24 July 2016

Basque etxe 'house' (updated)

Basque etxe /etʃe/ 'house' is a native word without Romance cognates. The most conservative variant, attested in old texts, is etse /etśe/, with etxe, itxe (G, HN) resulting from palatalization and etze /etse/ (B) from the merging of sibilants /tś, ts/ into /ts/ in Western dialects. There's also the combinatory form etxa-, well attested in toponymy (even outside today's Basque-speaking areas), as in Javierre1 < Etxaberri 'new house'.

Rather interestingly, etxe means 'floor' in the Western compound burtetxe (B), gurtetxe (G, HN) 'floor of a cart', (L) 'framework of a cart', whose first member is burdi, gurdi 'cart, carriage'.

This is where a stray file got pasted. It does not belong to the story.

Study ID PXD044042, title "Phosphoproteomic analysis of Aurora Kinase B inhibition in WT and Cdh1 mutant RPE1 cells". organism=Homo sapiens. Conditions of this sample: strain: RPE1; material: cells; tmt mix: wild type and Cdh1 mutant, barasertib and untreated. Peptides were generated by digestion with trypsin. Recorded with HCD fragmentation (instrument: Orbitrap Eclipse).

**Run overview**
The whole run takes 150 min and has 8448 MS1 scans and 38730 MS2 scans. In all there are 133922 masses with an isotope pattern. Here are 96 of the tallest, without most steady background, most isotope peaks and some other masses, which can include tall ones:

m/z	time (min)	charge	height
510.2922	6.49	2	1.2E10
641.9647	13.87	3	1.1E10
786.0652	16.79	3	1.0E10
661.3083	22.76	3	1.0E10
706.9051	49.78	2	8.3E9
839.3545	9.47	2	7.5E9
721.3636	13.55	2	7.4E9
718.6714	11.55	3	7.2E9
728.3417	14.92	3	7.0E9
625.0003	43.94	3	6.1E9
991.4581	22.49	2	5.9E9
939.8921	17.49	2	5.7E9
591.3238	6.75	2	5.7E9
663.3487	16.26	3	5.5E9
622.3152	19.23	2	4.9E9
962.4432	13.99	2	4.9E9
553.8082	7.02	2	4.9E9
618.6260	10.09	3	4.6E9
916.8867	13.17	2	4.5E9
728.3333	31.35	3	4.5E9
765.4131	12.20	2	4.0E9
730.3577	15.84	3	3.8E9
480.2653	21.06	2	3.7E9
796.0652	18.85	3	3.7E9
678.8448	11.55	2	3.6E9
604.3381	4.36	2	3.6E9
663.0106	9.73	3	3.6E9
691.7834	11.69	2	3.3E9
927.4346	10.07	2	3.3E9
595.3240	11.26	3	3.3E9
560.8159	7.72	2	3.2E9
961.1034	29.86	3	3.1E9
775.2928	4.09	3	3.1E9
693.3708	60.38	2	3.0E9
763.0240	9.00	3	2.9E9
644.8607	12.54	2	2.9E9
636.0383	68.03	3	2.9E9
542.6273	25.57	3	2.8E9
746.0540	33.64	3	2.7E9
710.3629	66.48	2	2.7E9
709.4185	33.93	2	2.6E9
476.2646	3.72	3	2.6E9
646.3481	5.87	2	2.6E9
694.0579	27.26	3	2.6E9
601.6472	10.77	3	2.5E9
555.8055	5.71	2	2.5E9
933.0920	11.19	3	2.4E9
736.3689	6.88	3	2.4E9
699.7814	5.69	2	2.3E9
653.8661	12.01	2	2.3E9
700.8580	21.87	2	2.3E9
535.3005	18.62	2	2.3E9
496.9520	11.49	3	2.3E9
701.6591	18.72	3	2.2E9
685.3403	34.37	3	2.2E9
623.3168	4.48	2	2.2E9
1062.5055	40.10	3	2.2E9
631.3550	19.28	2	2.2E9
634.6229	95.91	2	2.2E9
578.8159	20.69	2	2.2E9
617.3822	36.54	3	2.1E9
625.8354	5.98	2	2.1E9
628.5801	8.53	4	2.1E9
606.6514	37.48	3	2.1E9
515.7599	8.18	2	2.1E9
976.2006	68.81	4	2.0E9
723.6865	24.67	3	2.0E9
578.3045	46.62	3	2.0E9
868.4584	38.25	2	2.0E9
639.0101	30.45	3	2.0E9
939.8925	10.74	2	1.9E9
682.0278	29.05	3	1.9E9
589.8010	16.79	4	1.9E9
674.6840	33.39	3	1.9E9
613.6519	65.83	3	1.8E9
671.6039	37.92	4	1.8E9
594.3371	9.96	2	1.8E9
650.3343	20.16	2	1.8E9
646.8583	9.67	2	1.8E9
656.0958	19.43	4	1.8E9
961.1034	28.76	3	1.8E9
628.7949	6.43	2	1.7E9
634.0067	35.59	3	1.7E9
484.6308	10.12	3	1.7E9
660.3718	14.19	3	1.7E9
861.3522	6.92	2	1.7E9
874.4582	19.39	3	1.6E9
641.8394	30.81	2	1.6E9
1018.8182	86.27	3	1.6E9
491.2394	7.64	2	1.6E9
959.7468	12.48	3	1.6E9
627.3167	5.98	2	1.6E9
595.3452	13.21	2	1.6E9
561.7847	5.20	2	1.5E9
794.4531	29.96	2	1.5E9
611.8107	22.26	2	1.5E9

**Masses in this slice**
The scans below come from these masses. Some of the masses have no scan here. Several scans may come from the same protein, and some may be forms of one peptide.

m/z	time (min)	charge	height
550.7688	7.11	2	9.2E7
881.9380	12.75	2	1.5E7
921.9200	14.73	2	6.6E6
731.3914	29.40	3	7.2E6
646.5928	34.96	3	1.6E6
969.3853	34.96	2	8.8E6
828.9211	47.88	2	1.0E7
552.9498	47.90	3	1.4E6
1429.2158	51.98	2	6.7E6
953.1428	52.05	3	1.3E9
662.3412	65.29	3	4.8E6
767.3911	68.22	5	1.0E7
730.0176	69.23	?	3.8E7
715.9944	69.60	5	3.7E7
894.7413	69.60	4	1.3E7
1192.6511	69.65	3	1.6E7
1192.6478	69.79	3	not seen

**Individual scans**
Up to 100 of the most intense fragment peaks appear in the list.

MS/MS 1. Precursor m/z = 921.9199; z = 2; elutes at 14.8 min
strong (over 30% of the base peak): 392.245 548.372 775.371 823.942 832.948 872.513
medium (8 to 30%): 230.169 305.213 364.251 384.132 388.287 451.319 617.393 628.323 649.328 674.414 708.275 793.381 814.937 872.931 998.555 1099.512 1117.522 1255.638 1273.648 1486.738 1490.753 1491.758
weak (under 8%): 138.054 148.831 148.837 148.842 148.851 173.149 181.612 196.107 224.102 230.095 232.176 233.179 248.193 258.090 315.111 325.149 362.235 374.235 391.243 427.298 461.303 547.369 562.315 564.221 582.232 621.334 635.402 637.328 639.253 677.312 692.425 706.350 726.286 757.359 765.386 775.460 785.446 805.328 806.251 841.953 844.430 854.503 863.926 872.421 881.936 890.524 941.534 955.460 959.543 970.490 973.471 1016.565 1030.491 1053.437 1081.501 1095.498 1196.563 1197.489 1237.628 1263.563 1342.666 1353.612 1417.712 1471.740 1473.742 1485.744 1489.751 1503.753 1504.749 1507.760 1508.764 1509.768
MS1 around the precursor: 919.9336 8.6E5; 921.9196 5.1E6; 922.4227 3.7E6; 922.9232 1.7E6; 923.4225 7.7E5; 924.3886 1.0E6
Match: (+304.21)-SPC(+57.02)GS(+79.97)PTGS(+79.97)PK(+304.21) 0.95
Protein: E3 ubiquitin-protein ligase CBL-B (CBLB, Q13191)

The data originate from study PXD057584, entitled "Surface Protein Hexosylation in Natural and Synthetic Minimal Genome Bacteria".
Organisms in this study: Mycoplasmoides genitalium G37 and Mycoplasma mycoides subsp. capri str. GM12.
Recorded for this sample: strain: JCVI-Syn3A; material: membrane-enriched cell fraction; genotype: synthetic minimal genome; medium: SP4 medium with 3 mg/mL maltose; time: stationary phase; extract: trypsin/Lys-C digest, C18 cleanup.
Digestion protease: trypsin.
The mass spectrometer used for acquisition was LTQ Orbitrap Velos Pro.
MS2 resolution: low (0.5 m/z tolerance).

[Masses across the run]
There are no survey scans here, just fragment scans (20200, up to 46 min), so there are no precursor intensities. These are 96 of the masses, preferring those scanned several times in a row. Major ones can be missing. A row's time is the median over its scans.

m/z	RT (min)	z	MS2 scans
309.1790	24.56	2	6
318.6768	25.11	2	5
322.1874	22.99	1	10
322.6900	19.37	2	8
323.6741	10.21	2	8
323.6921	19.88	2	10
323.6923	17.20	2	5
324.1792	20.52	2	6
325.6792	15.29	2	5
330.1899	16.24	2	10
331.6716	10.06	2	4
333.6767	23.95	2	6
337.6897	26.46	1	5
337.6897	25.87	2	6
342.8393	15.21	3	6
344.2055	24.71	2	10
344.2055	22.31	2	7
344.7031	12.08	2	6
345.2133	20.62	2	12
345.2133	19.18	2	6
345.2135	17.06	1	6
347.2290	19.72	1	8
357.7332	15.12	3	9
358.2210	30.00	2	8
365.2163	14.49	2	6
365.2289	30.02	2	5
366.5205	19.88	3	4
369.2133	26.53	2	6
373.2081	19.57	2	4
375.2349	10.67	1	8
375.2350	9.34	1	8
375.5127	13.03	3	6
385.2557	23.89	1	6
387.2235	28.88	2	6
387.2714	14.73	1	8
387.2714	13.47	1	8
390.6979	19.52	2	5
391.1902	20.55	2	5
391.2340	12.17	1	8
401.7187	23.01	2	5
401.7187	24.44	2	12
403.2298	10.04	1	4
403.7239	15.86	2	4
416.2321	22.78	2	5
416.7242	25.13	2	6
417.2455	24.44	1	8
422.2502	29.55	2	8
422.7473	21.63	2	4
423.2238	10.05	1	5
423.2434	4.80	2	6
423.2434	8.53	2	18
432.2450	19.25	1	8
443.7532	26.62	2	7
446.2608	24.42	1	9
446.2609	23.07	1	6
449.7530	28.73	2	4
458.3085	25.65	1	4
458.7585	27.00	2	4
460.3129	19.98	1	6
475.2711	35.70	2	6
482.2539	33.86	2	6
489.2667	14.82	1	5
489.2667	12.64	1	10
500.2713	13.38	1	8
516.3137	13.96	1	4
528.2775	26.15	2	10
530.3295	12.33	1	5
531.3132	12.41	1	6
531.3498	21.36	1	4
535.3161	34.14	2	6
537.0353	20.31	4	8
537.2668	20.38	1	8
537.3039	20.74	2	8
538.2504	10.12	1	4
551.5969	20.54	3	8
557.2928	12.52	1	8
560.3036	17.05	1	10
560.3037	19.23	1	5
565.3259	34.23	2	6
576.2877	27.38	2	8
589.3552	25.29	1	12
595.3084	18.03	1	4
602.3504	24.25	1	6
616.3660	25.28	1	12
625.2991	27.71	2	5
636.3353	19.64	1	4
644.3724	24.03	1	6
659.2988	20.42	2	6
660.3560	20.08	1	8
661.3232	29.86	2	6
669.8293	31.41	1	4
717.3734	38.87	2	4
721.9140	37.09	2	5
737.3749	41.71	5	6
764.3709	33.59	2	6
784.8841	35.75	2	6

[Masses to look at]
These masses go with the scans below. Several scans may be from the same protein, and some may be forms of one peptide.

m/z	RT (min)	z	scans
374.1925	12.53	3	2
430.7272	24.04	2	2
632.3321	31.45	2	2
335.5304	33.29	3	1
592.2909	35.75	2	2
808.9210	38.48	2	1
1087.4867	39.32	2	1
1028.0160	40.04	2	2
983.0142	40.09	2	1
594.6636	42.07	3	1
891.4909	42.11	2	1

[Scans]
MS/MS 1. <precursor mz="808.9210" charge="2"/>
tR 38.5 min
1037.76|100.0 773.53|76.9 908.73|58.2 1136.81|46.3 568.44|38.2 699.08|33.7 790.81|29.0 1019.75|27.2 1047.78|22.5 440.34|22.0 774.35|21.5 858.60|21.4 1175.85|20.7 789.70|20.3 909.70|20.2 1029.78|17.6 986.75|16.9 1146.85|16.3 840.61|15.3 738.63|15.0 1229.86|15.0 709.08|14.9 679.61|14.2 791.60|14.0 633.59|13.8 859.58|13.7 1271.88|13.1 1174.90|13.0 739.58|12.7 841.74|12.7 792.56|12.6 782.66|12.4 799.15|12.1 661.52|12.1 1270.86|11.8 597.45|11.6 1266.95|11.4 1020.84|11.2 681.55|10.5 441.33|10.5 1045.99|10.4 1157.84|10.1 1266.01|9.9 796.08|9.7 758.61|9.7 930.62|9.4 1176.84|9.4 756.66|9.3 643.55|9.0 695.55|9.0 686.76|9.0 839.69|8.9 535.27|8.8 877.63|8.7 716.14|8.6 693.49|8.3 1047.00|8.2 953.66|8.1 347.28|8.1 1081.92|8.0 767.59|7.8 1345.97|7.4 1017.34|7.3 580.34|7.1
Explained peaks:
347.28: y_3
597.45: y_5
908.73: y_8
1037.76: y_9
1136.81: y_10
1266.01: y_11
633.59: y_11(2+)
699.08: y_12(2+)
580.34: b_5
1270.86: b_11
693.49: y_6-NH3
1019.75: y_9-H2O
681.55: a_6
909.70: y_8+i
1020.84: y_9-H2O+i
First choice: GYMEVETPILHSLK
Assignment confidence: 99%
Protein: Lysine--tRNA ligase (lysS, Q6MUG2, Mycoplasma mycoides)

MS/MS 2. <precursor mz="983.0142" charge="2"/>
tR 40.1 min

This kind of semantic drift across long periods of time (e.g. several millenia) is very usual, so one must take it into account in long-range comparisons2This is why I'd link the Basque word to Caucasian *=asA ‘to sit, to stay’ and Uralic *aśe- ‘to put, to place, to lay; to put up a tent’3.
1 From which derives the personal name Xavier/Javier.
2 Unfortunately, paleolinguists (including Nostraticists) very often neglect to do so, as in the comparison with Caucasian *tsˀ[i:]ju 'house' proposed by Bengtson.
In fact, the amateur linguist Eduard Selleslagh-Suykens had a similar idea to mine, although he chose the wrong cognate.